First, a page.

Year 10 students adopted the spirit of American Professor Timothy Morton’s critique of a set of ideas collectively known as “ecocriticism” throughout their 2018 IGS SAGE experience in Tasmania.
In his book Ecology Without Nature (2009), Morton argues for a clearer sense of environmental justice which leads to new, and perhaps radical, possibilities in environmental art and criticism. This type of ecological culture can free itself, he claims, from other current versions which embody differences in race, class, and gender.
In Ecology Without Nature, Morton specifically proposes an environmental justice ecocriticism, which “considers how environmental destruction, pollution, and the oppression of specific classes and races go hand in hand” (page 10), with an associated politics geared towards “conquering aggression and violence” (page 177). Morton deconstructs relationships between and among texts, along with the ways they reflect the world and itself; Science with its technological drivers, importantly those that produce capital; and the ideologies and aesthetics that representation and materialism can produce.
This begins a search for a theory of ambient poetics, which he defines as “a materialist way of reading texts with a view to how they encode the literal space of their inscription … the spaces between the words, the margins of a page, the physical and social environment of the reader” (page 3).
We decided to present these ideas to students on our third expedition to Tasmania in 2018 and encourage them to experiment with them. We wanted to challenge them on questions about what ecologies are, and to provide them with opportunities to reflect and comment on their assumptions about nature. This was the purpose of the 2018 writing journals, in which students were asked to make their own inscriptions, their own records, of their thoughts about the nature and culture of Tasmania before, during, and after the expedition.
The project commenced at the end of 2017 with students choosing from a suite of IGS Tasmanian experiences, each of which was designed to bring students into contact with the island’s physical environment and the culture of the people on it, in different ways. The work students produced reflects their sense of the air, earth and water in Tasmania and how this influences the internal spaces of their own relationships, with themselves, with one another, and with the world. As such, it exemplifies Morton’s ambient poetics in its own special ways. In every case, students demonstrate an understanding that they are responsible to, and for, the environment. Their work shows a “care-full” understanding of the environment, and resistance to the beliefs that humans arbitrate the web of life from a privileged and pre-destined position at the centre and top.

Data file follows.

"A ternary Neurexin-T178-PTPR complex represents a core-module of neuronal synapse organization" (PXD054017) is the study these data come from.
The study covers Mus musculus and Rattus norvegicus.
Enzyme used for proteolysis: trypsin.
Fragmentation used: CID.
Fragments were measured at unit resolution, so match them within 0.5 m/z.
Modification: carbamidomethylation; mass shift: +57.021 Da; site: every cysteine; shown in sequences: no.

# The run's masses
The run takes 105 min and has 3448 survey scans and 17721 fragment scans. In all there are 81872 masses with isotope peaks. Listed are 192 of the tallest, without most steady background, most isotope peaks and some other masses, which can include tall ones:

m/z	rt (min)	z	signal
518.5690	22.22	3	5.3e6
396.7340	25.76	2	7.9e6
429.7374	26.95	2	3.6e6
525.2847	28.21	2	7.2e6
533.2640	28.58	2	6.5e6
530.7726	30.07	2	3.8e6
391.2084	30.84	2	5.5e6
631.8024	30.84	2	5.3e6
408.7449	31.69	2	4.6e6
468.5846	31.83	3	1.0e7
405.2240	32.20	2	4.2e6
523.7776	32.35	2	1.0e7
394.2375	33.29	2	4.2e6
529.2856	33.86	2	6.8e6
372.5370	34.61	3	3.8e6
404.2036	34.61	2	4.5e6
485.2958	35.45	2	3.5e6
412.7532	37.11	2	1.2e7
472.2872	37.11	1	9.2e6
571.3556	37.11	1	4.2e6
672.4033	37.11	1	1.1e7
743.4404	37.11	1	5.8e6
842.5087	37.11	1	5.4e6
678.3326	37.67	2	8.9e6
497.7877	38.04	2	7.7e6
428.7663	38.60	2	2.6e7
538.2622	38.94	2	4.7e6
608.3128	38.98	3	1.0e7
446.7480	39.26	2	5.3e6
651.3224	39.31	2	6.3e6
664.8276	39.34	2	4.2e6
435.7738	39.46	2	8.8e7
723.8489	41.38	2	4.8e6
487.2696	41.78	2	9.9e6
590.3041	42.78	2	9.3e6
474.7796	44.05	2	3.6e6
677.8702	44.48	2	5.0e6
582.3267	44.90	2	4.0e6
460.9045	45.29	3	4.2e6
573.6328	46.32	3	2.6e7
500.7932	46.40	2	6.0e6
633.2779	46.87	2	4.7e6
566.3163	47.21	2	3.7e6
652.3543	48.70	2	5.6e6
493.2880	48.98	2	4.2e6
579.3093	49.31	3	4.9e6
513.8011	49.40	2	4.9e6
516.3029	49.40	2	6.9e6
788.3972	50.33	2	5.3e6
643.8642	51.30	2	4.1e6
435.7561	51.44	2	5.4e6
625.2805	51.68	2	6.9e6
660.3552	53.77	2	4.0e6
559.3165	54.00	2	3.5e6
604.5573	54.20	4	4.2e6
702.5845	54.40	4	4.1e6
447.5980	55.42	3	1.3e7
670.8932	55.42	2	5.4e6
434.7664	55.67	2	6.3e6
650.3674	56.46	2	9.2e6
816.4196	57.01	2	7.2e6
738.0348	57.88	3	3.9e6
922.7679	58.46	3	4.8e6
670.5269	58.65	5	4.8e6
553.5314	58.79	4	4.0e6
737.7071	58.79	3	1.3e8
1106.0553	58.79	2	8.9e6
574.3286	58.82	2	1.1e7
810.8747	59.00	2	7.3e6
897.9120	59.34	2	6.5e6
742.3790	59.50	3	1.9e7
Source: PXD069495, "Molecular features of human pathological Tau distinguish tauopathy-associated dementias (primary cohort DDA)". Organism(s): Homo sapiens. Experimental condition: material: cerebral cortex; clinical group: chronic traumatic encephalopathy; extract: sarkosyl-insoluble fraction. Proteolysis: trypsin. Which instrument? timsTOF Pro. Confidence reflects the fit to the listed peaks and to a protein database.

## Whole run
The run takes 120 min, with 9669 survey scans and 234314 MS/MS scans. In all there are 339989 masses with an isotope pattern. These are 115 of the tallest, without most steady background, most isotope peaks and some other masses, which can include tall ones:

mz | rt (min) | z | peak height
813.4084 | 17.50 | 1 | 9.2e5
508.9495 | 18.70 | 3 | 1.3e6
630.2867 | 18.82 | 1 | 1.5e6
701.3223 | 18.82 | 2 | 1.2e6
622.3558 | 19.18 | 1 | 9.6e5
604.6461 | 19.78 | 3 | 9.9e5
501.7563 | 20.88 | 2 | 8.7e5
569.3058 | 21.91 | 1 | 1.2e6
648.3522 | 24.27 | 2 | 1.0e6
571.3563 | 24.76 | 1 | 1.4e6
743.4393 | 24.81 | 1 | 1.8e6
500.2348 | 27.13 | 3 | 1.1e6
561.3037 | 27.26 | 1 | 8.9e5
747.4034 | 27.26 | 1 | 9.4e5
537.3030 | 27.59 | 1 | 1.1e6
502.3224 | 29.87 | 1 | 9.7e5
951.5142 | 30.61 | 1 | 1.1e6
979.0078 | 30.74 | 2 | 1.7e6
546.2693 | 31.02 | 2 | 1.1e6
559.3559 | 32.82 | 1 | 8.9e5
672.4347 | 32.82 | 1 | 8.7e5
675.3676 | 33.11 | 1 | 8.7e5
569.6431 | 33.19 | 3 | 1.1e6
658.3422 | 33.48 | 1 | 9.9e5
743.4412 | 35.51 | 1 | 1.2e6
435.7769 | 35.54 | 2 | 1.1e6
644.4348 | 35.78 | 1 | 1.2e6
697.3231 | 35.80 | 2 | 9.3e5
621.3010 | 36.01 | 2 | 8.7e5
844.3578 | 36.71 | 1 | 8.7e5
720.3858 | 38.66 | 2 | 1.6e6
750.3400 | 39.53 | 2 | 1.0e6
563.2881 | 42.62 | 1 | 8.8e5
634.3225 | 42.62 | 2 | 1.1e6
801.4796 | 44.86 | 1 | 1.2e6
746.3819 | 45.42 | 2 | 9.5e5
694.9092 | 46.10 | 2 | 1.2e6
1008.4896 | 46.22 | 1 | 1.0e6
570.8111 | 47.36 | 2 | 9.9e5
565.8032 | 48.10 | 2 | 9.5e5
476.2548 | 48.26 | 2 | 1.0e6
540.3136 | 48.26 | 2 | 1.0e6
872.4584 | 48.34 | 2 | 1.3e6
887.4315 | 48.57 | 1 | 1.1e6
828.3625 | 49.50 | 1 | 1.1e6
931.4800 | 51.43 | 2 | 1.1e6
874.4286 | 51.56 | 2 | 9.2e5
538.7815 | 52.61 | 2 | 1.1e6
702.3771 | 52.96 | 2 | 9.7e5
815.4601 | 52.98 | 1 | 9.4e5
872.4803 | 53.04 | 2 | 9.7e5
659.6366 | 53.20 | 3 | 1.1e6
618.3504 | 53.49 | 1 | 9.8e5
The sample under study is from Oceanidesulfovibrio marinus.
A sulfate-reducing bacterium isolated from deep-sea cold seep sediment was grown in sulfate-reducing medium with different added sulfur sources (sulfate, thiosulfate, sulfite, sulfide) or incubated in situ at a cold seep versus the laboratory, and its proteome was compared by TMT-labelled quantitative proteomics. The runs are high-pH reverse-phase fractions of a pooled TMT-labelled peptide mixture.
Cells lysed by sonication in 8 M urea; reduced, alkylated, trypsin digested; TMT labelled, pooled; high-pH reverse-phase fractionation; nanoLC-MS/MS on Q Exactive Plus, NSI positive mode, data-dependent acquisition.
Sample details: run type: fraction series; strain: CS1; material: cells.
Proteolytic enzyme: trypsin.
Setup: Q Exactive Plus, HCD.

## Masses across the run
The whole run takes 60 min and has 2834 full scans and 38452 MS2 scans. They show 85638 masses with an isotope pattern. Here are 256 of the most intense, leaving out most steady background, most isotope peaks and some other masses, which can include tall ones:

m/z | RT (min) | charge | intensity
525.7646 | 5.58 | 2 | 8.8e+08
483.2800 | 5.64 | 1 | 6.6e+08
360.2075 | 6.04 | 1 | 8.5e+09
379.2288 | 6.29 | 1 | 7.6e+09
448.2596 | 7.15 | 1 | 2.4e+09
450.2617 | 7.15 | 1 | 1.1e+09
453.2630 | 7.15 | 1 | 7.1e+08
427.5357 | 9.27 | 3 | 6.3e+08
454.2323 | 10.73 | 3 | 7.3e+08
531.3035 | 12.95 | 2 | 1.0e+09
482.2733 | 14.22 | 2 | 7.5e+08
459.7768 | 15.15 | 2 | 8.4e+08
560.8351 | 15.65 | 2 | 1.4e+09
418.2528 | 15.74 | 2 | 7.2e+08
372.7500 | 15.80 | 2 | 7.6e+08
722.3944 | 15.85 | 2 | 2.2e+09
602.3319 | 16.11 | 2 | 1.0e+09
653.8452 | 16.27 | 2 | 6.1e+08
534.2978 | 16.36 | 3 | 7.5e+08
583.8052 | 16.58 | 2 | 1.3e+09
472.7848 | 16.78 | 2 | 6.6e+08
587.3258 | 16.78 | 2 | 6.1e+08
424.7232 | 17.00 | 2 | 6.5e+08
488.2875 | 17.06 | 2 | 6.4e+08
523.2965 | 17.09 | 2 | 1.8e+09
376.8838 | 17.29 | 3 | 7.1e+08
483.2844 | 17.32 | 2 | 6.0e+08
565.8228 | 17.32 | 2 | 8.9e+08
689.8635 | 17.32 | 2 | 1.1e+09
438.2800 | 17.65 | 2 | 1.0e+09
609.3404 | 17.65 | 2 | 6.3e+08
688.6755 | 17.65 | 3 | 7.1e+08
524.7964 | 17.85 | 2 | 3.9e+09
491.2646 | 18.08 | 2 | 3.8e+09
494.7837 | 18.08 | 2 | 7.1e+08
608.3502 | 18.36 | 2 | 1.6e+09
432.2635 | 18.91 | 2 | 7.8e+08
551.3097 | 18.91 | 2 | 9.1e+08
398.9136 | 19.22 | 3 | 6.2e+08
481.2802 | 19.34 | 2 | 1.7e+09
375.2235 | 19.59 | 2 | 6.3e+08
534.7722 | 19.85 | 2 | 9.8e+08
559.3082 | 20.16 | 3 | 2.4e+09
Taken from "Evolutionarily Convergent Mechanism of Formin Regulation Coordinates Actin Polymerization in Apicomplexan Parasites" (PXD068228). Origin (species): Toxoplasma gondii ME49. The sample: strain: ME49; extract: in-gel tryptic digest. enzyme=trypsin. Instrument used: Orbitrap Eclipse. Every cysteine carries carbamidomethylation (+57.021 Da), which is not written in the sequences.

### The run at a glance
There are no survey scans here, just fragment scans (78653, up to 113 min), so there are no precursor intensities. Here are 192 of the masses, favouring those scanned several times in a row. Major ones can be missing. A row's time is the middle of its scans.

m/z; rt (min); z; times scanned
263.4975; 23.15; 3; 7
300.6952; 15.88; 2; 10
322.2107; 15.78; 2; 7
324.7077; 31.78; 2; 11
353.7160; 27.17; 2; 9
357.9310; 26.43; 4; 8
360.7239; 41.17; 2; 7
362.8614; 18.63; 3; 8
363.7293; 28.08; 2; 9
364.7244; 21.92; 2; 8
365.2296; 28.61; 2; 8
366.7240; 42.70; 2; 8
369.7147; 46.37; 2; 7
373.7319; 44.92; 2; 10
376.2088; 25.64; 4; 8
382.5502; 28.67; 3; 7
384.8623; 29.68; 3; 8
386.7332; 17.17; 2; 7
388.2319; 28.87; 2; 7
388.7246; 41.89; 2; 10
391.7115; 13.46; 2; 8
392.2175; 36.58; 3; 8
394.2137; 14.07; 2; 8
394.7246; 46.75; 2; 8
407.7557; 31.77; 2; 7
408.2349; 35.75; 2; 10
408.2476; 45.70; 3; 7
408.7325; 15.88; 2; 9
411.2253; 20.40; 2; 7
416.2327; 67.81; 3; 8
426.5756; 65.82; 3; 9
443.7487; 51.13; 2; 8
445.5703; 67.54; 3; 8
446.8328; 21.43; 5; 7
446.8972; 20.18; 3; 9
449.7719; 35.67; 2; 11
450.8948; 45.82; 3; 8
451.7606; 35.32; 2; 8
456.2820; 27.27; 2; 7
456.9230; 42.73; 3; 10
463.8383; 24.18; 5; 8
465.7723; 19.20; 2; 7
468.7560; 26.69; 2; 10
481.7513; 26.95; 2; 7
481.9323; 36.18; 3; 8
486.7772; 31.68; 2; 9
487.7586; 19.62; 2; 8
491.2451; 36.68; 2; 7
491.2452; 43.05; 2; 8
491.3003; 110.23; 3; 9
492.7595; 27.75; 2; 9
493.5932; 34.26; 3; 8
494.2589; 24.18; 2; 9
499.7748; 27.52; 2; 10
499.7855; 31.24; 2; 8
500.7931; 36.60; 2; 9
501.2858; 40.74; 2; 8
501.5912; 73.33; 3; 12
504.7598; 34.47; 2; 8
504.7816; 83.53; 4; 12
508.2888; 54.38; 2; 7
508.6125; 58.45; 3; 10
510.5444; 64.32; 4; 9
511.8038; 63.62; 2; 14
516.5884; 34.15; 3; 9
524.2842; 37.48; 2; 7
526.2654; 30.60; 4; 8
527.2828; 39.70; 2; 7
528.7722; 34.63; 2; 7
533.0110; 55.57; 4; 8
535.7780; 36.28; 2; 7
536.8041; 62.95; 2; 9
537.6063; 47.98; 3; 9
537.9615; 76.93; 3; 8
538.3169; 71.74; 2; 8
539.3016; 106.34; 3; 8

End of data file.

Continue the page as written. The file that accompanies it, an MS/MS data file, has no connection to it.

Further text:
Students’ meditations on place, and the meanings of place, as they experienced Tasmania are collected and presented here. We congratulate every single student on their efforts and in meeting the challenges of their own experience!
In 2018, 51 students elected to experience Tasmania in the open air on treks about the island. This involved spending some or all of the time in tents or eco-cabins. A further 43 students elected to experience Tasmania through the culture of art, film-making and writing. In planning, emphasis was given to small-group, specialised experiences which encourage strong bonds to form among students, based upon their thoughts and practices associated with ecocriticism.
The Tasmanian outdoor groups trekked in the following locations wonderfully led by IGS staff:
- The Overland Track, with Caitlin Cockburn
- Freycinet National Park, with Brian Downton and Dan Collins
- East Coast Ramble (on Maria Island), with Helene Schmidt
- Three Capes Track, with Lyndon Kleeman and Jessica Saggers.
The Tasmanian culture groups visited locations and were inspired by IGS staff:
- West Coast Adventure: Cradle Mountain, Strahan and Hobart, with David Hamper and Veronica Whitaker
- Bruny Island Art: Bruny Island and Hobart, with Annie Phillips
- Victorian Ghost Story Film: Hobart, New Norfolk and Port Arthur, with Craig Malyon, Hannah Fenton, Tim Lester and Danielle Wong.
Both sets of teachers and students were supported by Paul Galea and Derek Patulny.
Enormous thanks and appreciation are extended to Brittney Wedd and Amanda Carter, without whom “Writing the Island 2018″ would not have been possible.
Finally, we wish to thank Principal Shauna Colnan whose vision has enabled “Writing the Island”, and the entire SAGE project, to develop into an extraordinary series of rewarding experience for students and staff alike.
We hope you enjoy the outstanding work of Year 10 IGS students in Tasmania in 2018!
IGS Head of Literary Projects Derek Patulny and Head of Sport and Outdoor Education Brian Downton
Reference: Morton, T., (2009), Ecology Without Nature: Rethinking Environmental Aesthetics, Harvard University Press, Mass.